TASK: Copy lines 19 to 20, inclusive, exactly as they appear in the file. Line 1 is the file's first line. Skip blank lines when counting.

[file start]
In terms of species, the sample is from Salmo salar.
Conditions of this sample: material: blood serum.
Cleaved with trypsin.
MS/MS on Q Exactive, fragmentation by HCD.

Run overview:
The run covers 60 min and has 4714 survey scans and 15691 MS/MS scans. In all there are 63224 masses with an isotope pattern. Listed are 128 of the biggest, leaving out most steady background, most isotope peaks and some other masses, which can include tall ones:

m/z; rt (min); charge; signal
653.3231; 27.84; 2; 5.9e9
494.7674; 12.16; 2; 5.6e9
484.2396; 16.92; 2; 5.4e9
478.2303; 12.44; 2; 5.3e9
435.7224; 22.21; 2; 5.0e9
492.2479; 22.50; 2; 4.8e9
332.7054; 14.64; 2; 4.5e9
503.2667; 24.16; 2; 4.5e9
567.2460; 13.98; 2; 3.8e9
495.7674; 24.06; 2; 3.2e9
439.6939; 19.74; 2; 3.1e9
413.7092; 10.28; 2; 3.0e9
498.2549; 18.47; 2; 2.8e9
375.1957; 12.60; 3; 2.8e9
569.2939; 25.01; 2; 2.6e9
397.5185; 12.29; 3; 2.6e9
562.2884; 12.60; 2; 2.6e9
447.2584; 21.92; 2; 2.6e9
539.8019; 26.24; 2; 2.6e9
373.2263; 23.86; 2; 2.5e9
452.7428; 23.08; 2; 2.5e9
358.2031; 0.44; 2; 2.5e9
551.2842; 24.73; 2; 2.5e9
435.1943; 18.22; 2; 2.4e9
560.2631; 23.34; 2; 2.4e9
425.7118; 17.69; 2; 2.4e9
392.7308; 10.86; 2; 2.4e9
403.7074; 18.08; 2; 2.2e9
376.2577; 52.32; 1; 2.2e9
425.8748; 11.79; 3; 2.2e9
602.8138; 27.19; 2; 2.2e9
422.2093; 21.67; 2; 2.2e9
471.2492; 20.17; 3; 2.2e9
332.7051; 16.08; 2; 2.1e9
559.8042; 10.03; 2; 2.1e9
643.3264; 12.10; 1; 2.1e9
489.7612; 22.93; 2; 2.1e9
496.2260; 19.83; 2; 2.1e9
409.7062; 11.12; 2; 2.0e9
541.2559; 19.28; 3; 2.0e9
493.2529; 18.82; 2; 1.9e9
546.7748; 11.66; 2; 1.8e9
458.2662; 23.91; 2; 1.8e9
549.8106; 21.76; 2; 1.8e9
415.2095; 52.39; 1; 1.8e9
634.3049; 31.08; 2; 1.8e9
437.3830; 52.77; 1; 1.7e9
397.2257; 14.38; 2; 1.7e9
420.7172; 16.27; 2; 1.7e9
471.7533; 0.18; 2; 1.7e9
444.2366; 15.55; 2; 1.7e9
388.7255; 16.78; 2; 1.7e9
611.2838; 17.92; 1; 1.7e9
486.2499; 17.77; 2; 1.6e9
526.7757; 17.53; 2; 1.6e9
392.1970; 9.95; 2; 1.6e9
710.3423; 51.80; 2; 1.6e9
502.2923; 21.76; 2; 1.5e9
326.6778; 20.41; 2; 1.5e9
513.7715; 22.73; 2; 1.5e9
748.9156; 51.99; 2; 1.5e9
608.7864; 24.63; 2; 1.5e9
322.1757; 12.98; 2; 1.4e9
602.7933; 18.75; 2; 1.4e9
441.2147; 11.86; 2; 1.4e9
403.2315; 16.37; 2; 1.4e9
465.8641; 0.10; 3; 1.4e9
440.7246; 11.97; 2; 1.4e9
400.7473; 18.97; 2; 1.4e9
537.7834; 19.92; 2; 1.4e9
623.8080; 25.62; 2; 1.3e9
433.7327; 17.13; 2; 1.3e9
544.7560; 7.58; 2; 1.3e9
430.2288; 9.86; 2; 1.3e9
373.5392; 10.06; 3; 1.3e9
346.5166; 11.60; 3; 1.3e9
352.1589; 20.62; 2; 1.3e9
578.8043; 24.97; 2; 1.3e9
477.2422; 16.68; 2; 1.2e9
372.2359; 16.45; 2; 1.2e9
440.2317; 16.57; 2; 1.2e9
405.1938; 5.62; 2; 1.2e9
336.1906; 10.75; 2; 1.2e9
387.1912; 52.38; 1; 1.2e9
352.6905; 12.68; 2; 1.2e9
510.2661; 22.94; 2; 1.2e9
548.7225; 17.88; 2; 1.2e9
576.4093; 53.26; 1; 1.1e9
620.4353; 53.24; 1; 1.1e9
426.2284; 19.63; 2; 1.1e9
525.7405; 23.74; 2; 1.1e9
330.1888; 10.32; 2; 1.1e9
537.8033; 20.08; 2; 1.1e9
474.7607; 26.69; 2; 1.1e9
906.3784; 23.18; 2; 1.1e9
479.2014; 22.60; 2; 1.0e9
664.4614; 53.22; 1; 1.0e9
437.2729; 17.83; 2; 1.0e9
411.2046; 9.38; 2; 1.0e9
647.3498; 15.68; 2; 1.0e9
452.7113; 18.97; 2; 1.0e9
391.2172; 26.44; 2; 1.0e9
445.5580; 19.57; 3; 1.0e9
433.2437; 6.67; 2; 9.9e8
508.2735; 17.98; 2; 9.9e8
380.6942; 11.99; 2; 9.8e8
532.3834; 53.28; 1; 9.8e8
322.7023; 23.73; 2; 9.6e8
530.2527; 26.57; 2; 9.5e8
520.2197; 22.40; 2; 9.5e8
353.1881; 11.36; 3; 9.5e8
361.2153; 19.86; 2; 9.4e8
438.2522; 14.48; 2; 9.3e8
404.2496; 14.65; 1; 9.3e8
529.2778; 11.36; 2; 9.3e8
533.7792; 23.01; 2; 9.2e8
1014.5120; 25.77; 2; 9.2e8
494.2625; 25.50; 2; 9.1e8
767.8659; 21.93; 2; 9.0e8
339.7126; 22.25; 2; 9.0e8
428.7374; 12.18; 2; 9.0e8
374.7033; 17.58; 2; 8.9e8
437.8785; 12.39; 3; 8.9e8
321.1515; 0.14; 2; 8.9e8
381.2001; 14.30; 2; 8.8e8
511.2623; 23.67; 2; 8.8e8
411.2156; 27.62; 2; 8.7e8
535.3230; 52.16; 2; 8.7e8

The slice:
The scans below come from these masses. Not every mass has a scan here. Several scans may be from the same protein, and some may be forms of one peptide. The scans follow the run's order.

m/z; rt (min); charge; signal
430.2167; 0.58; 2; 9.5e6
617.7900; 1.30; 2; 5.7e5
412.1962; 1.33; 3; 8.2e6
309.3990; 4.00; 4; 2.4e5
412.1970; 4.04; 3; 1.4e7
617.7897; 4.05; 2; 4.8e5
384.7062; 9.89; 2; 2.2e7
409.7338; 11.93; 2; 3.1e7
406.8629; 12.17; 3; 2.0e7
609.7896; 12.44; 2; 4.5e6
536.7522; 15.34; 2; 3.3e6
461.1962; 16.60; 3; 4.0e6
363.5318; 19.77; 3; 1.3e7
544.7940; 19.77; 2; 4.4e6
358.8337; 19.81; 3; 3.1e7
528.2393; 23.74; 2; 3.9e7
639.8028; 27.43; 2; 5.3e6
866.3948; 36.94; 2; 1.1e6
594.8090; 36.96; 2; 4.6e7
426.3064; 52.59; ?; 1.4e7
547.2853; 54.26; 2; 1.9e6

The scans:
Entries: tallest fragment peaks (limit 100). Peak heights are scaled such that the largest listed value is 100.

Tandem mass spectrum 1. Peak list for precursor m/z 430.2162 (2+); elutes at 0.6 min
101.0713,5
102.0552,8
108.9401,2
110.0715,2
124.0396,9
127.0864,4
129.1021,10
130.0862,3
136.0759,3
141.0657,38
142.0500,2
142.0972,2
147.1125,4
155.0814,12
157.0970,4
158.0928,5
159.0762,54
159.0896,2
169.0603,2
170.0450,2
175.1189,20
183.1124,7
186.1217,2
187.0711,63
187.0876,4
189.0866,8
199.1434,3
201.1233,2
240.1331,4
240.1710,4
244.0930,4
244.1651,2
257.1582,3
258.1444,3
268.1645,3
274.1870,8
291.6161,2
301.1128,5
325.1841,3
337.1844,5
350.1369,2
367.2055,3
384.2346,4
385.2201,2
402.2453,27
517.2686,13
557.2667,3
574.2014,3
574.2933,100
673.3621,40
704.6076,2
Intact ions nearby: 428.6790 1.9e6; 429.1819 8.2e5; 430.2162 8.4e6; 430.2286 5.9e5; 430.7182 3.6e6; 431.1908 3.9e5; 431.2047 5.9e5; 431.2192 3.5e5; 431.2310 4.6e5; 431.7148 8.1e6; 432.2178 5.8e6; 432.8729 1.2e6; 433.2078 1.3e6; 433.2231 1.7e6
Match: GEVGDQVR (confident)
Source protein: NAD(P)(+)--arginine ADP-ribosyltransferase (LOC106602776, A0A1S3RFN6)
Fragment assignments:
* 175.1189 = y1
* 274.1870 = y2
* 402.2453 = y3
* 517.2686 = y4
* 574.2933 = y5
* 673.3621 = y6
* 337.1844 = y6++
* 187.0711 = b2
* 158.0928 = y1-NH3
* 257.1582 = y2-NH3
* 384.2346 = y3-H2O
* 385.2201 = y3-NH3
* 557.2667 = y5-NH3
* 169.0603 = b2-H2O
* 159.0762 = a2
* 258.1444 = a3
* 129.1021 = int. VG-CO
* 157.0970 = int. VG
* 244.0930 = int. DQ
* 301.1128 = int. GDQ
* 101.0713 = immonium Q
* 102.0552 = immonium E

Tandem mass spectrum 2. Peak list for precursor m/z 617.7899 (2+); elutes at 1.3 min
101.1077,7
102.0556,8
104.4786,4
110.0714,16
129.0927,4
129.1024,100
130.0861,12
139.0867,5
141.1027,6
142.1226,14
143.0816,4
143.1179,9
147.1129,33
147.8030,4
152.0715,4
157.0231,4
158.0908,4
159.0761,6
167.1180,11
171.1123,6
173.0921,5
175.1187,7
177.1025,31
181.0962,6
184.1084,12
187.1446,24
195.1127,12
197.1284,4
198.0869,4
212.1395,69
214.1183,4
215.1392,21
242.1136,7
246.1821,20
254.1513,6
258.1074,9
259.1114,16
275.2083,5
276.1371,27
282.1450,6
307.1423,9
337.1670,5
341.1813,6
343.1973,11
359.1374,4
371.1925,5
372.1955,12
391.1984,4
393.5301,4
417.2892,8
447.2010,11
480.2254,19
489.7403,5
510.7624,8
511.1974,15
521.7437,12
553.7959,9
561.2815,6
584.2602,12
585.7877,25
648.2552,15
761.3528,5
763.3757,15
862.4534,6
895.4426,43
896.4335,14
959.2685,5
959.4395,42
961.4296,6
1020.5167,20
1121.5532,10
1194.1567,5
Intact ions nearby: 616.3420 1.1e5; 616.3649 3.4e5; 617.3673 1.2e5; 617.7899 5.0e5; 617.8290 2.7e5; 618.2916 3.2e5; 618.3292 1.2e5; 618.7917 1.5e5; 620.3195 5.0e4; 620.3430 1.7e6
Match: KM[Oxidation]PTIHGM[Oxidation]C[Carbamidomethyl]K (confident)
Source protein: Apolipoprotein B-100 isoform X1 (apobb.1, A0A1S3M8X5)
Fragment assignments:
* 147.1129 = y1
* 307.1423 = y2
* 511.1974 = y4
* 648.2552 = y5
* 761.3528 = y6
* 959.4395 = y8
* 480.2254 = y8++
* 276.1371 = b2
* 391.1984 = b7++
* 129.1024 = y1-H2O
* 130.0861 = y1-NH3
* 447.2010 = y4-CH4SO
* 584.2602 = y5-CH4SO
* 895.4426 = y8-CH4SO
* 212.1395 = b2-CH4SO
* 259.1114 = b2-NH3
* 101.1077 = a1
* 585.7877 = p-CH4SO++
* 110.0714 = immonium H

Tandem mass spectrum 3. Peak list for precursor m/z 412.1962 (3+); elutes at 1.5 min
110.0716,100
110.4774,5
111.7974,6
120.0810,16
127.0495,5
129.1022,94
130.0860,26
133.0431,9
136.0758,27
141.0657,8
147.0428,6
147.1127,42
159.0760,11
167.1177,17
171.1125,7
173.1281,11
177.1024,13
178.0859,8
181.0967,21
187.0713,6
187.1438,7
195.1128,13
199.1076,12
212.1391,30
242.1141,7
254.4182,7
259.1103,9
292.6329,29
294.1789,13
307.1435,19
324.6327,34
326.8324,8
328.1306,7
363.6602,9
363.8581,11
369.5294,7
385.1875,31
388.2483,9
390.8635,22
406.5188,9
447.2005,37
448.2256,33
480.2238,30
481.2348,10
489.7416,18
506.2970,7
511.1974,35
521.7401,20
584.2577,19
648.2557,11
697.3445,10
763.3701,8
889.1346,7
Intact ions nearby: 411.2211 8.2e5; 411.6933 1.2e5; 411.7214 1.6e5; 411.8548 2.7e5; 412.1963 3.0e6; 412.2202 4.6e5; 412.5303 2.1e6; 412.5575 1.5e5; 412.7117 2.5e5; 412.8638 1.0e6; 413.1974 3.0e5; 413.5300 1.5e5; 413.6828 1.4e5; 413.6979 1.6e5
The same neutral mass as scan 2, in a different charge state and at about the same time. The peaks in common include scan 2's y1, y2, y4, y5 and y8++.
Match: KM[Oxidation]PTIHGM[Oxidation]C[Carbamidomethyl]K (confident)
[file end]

413.7092; 10.28; 2; 3.0e9
498.2549; 18.47; 2; 2.8e9